Immigration, Rac(ing), and Flexibility

Hopper.JPG

So Trent (and others, based on the underwhelming show of support for the current iteration of the immigration bill) are deeply upset over the porous nature of our borders. Not only does it impact the domestic economy as low-wage workers have the bottom cut out from under their wages, but it presents risks as terrorists potentially make use of the easy access across our borders to come here and make their plans, and it impacts domestic politics and culture as communities change to become “Little [Name Your Foreign City Here]”.

There’s a connection to the motorcycle picture, honest.I have concerns about immigration policy, but they are broader and far less apocalyptic, and I strongly believe that the concerns above are wrong, overblown, and in some cases dangerous.

Let’s go through them.

The biggest impact on wages hasn’t been at the bottom of the food chain, but on the high-wage industrial jobs which have been automated, exported, and deskilled. Border and immigration policy hasn’t materially changed that. The impact on low-skill low-wage service, agriculture, and distribution jobs has doubtless been real – but when we look at the hollowing out of the middle class in the US, we look more closely at the layoffs from Flint than we do at the wage pressures at Hormel or WalMart.

It’s fundamentally dishonest to conflate the real impact of globalization – in which high-wage US workers are now directly competing against lower-wage workers abroad – with the impact of porous borders in driving down US wages.

I refuse to believe that Trent really believes that it would be meaningfully difficult – in any non-Stalinist US regime – for 20 or 30 committed terrorists to get across the US borders. Locking down the borders tightly enough – and requiring a level of internal document control that would crank down illegal immigration to a level where we’d be safe from those 30 committed jihadis means we’re all living Winston Smith’s life. I’ll take a pass, thank you.

Yes, increasing immigration is changing the cultural and political complexion of communities around the country. That can be a good thing – if we embrace and incorporate those communities and make them a part of the US civic religion. We in the US have not had the kinds of closed, insular ethnic communities that we’ve seen in Europe – and the key element of our immigration policy needs to be ensuring that the cost of living in the US is embracing the civic religion enshrined in our politics, and working hard to dissolve the tribal bonds into individual and family connection to our polity.

In general, I do believe that we need to look at macro-level policies like this and embrace a certain level of mess. That’s called ‘flexibility.’

People who actually build things in the real word know that things flex and that we need to design systems to flex – in sometimes unpredictable ways.

The picture above is of a Grand Prix motorcycle (a Suzuki, bring ridden by John Hopkins), and one of the keys in designing fast racing motorcycles is designing in the correct amount of flex. If you don’t have it, the bike is unridable.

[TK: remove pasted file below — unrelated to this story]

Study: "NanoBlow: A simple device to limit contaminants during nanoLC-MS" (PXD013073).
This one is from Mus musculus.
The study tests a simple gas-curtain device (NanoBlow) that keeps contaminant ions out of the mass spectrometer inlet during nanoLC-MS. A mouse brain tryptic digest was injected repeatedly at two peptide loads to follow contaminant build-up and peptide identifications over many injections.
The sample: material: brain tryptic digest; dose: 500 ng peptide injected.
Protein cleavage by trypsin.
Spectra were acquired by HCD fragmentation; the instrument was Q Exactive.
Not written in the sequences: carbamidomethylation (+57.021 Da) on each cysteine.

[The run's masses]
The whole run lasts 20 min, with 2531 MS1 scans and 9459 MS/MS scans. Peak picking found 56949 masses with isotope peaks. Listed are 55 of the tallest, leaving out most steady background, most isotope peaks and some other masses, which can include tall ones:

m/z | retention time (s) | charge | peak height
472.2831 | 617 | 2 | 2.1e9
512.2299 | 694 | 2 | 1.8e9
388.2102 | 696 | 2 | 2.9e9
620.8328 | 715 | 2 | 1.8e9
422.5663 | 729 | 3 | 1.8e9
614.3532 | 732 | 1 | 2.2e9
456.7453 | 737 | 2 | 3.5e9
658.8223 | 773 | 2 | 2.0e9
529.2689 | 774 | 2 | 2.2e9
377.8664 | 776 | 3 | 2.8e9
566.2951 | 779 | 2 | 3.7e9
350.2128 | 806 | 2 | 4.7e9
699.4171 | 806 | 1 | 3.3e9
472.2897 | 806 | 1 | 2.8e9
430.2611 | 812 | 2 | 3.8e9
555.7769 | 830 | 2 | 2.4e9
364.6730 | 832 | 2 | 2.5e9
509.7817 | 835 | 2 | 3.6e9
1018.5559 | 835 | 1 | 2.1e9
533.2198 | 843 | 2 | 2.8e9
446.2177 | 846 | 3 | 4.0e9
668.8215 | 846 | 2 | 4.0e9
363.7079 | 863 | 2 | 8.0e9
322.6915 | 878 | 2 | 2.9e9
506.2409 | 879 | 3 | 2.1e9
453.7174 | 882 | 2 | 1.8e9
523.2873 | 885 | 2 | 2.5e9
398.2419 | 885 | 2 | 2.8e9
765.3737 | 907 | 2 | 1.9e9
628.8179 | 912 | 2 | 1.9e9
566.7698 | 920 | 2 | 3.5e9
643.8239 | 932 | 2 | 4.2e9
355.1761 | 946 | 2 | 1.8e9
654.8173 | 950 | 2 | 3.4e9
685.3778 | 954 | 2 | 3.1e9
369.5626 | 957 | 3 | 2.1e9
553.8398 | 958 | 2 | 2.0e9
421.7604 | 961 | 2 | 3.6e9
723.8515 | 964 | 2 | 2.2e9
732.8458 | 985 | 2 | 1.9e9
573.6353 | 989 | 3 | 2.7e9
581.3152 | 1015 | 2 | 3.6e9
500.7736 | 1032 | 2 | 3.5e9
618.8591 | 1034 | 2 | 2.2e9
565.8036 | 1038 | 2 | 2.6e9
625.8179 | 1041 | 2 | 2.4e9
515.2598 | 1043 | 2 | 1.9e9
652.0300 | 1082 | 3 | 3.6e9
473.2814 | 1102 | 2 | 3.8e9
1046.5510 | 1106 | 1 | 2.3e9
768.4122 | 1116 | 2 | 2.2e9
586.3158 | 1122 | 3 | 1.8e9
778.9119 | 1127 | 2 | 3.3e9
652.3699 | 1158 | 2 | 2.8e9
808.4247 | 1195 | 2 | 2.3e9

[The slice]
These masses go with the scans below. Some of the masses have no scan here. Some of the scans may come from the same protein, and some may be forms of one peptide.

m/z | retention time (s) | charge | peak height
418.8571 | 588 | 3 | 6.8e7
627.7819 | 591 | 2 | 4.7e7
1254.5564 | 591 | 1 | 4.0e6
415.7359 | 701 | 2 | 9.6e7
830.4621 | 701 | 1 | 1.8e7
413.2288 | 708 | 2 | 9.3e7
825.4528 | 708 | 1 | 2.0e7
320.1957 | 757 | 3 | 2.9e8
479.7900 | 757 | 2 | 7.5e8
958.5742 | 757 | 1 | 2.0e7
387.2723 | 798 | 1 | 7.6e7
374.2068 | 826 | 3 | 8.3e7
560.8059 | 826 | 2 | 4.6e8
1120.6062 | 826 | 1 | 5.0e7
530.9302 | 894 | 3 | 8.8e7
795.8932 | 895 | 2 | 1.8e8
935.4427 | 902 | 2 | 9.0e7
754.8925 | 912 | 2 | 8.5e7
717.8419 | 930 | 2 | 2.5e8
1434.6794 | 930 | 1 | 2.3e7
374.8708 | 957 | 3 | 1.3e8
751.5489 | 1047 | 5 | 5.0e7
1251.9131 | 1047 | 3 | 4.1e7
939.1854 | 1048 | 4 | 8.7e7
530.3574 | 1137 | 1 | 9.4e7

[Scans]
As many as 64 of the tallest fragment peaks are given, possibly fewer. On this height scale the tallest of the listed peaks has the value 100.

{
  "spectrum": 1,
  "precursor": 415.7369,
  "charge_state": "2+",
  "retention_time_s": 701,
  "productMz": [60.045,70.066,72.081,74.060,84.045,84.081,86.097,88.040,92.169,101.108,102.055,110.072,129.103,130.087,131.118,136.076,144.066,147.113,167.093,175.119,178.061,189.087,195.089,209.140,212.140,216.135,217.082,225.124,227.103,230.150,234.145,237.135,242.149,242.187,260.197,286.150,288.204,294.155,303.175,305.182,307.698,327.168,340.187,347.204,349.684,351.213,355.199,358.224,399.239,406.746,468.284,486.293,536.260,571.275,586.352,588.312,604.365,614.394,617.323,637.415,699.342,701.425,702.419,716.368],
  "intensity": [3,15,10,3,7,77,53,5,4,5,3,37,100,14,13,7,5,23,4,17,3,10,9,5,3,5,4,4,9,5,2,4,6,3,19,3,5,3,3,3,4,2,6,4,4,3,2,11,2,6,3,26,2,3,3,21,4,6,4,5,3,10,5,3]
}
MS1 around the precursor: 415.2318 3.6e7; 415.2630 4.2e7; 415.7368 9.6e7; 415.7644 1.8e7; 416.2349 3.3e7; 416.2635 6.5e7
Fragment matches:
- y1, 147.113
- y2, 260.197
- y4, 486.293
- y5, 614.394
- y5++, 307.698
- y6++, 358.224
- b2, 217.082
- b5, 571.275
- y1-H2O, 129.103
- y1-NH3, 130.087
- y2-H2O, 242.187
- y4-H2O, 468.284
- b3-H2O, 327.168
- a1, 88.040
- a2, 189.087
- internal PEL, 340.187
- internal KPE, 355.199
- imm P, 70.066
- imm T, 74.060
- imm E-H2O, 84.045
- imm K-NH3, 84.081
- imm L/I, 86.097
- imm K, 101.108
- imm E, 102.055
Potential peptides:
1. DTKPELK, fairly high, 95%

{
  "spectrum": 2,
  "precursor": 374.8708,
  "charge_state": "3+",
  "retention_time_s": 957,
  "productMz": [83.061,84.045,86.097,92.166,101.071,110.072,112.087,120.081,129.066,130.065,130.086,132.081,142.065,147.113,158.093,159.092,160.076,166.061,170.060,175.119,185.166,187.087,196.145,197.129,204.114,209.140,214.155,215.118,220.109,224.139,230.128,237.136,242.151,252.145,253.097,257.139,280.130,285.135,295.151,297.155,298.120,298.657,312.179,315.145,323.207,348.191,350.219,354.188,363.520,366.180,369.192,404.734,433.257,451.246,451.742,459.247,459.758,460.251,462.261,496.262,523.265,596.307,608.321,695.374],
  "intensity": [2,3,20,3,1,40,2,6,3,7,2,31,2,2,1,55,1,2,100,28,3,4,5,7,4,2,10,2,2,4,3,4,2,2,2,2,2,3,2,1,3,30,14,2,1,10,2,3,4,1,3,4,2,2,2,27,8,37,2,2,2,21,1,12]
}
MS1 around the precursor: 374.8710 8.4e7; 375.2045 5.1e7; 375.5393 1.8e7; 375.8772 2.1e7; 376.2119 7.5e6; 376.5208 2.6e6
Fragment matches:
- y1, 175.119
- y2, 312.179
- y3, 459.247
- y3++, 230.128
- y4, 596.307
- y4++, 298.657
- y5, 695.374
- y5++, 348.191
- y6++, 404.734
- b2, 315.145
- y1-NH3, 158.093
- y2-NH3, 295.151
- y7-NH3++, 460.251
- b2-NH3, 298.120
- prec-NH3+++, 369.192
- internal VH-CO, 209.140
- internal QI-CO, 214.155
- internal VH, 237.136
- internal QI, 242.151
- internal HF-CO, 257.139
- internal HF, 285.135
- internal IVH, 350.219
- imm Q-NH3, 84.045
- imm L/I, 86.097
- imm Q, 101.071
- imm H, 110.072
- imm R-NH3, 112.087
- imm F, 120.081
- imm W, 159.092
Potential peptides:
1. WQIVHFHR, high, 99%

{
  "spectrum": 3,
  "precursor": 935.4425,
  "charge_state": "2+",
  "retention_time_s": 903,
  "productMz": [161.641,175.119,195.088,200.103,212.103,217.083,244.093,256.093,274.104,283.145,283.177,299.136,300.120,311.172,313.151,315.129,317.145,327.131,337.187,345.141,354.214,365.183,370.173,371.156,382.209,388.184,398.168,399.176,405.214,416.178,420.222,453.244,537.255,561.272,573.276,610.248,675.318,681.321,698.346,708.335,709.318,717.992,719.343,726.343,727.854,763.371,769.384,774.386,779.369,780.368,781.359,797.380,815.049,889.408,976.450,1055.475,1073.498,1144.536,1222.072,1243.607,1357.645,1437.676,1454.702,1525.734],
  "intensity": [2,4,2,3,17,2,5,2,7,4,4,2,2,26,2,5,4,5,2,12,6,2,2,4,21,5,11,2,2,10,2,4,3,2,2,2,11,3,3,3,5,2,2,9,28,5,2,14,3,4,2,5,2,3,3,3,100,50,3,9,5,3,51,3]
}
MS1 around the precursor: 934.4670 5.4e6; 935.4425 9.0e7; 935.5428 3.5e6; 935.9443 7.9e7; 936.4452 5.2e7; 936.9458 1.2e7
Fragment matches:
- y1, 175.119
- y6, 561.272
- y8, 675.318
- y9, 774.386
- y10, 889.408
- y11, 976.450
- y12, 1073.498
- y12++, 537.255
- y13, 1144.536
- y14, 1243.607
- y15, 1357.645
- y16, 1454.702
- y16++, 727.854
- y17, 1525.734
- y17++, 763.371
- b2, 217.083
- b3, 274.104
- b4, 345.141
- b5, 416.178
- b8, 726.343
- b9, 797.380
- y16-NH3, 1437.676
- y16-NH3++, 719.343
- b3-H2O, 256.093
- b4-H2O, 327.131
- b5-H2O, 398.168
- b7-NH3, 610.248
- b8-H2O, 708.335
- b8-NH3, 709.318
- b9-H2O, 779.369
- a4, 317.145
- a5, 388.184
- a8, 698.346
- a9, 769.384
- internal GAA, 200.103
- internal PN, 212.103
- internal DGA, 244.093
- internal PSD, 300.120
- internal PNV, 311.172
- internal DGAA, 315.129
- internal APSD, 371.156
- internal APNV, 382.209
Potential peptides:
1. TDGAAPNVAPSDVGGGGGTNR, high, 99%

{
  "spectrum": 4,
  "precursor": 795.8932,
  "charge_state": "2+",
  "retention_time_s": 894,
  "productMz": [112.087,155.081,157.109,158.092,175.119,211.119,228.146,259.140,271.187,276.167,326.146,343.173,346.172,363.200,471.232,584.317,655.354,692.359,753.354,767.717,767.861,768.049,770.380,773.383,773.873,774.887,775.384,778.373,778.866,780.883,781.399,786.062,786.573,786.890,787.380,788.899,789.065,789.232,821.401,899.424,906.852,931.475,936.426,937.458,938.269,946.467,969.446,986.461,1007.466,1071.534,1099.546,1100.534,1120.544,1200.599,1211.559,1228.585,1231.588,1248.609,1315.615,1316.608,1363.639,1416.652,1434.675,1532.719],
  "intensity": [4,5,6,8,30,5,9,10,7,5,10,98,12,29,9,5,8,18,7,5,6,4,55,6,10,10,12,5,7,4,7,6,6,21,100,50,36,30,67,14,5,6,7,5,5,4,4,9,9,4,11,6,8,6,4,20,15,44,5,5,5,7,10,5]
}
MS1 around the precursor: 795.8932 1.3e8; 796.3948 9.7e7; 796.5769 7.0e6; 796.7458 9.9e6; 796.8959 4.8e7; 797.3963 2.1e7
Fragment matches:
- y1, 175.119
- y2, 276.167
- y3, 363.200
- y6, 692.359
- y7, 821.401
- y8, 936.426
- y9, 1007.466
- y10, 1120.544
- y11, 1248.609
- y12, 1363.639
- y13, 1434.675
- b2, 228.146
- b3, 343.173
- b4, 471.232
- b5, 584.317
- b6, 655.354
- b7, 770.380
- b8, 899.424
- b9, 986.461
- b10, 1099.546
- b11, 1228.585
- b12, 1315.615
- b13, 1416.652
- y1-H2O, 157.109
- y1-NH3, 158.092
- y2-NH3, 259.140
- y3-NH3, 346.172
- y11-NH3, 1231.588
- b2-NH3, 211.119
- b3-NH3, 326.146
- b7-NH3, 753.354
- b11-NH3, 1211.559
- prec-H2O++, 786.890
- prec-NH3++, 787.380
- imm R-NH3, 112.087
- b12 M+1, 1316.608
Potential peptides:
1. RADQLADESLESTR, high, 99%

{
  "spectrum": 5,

In designing policies around immigration and border security, maintaining awareness of flexibility and mess is critical. And no policy that doesn’t acknowledge that those exist isn’t a policy proposal and more than an inflexible motorcycle is a race winner. It’s a paperweight.

36 thoughts on “Immigration, Rac(ing), and Flexibility”

  1. Hear Hear (or Here Here, whichever is the correct spelling for the shout of assent).

    I don’t know who Winston Smith is but I doubt I’d want to live his life. I think A.L. has exposed the weaknesses in the standard arguments against the more moderate proposals to reform immigration.

    I’ll add my 2 cents: the guest worker program as envisioned in the proposed bill is fundamentally unfair. If we allow 400,000 workers in because of a need for them, we really ought to allow them a path to citizenship rather than require them to return home when we are done with them. Fairness aside, it’s silly to have 400,000 new workers come in every other year to be retrained, rehoused, etc. Not to mention the unliklihood that even half of the first crop will actually leave. Let ‘em, let ‘em work, let em stay and, for god’s sake, let ‘em vote. If they can’t vote, they shouldn’t be taxed.

  2. Wow, I agree with mark. I hate guest worker visas, even the H1-Bs. If you’re going to let someone in, let them become citizens. Otherwise, if they feel like staying, they will, and just become illegals. Meanwhile, you’re creating an indentured servant class. What’s the point again?

    Of course, I’d start smacking employers hard and build a wall on the border, not to keep terrorists out, but because I don’t think transmission of the “civic religion” that AL is promoting is possible when huge numbers of your residents are illegals. Also, no “guest worker” or legal-immigraton program can possibly be successful when there’s a cheaper, easier, faster path to work.

    I’d also increase legal immigration a heck of a lot to compensate for the wall.

    On the flip side, there’s no reason not to tax people who can’t vote. Every country on Earth taxes foreign residents on their shores.

  3. Rob, we’re soooo close to agreement here. Hard to believe. I realize, having so often been taxed abroad myself, that most foriegn countries tax non-citizens, but since “no taxation w/o represention” was such a rallying cry at our founding, it just doesn’t feel right when we do it. It wouldn’t be the first time we didn’t do something that virtually every other country in the world does do. My god, if you want to take that approach you’d pretty much HAVE to abolish the death penalty, sign Kyoto, make hand guns illegal, tax gas about $2 a gallon, and distribute condoms to reduce AIDS.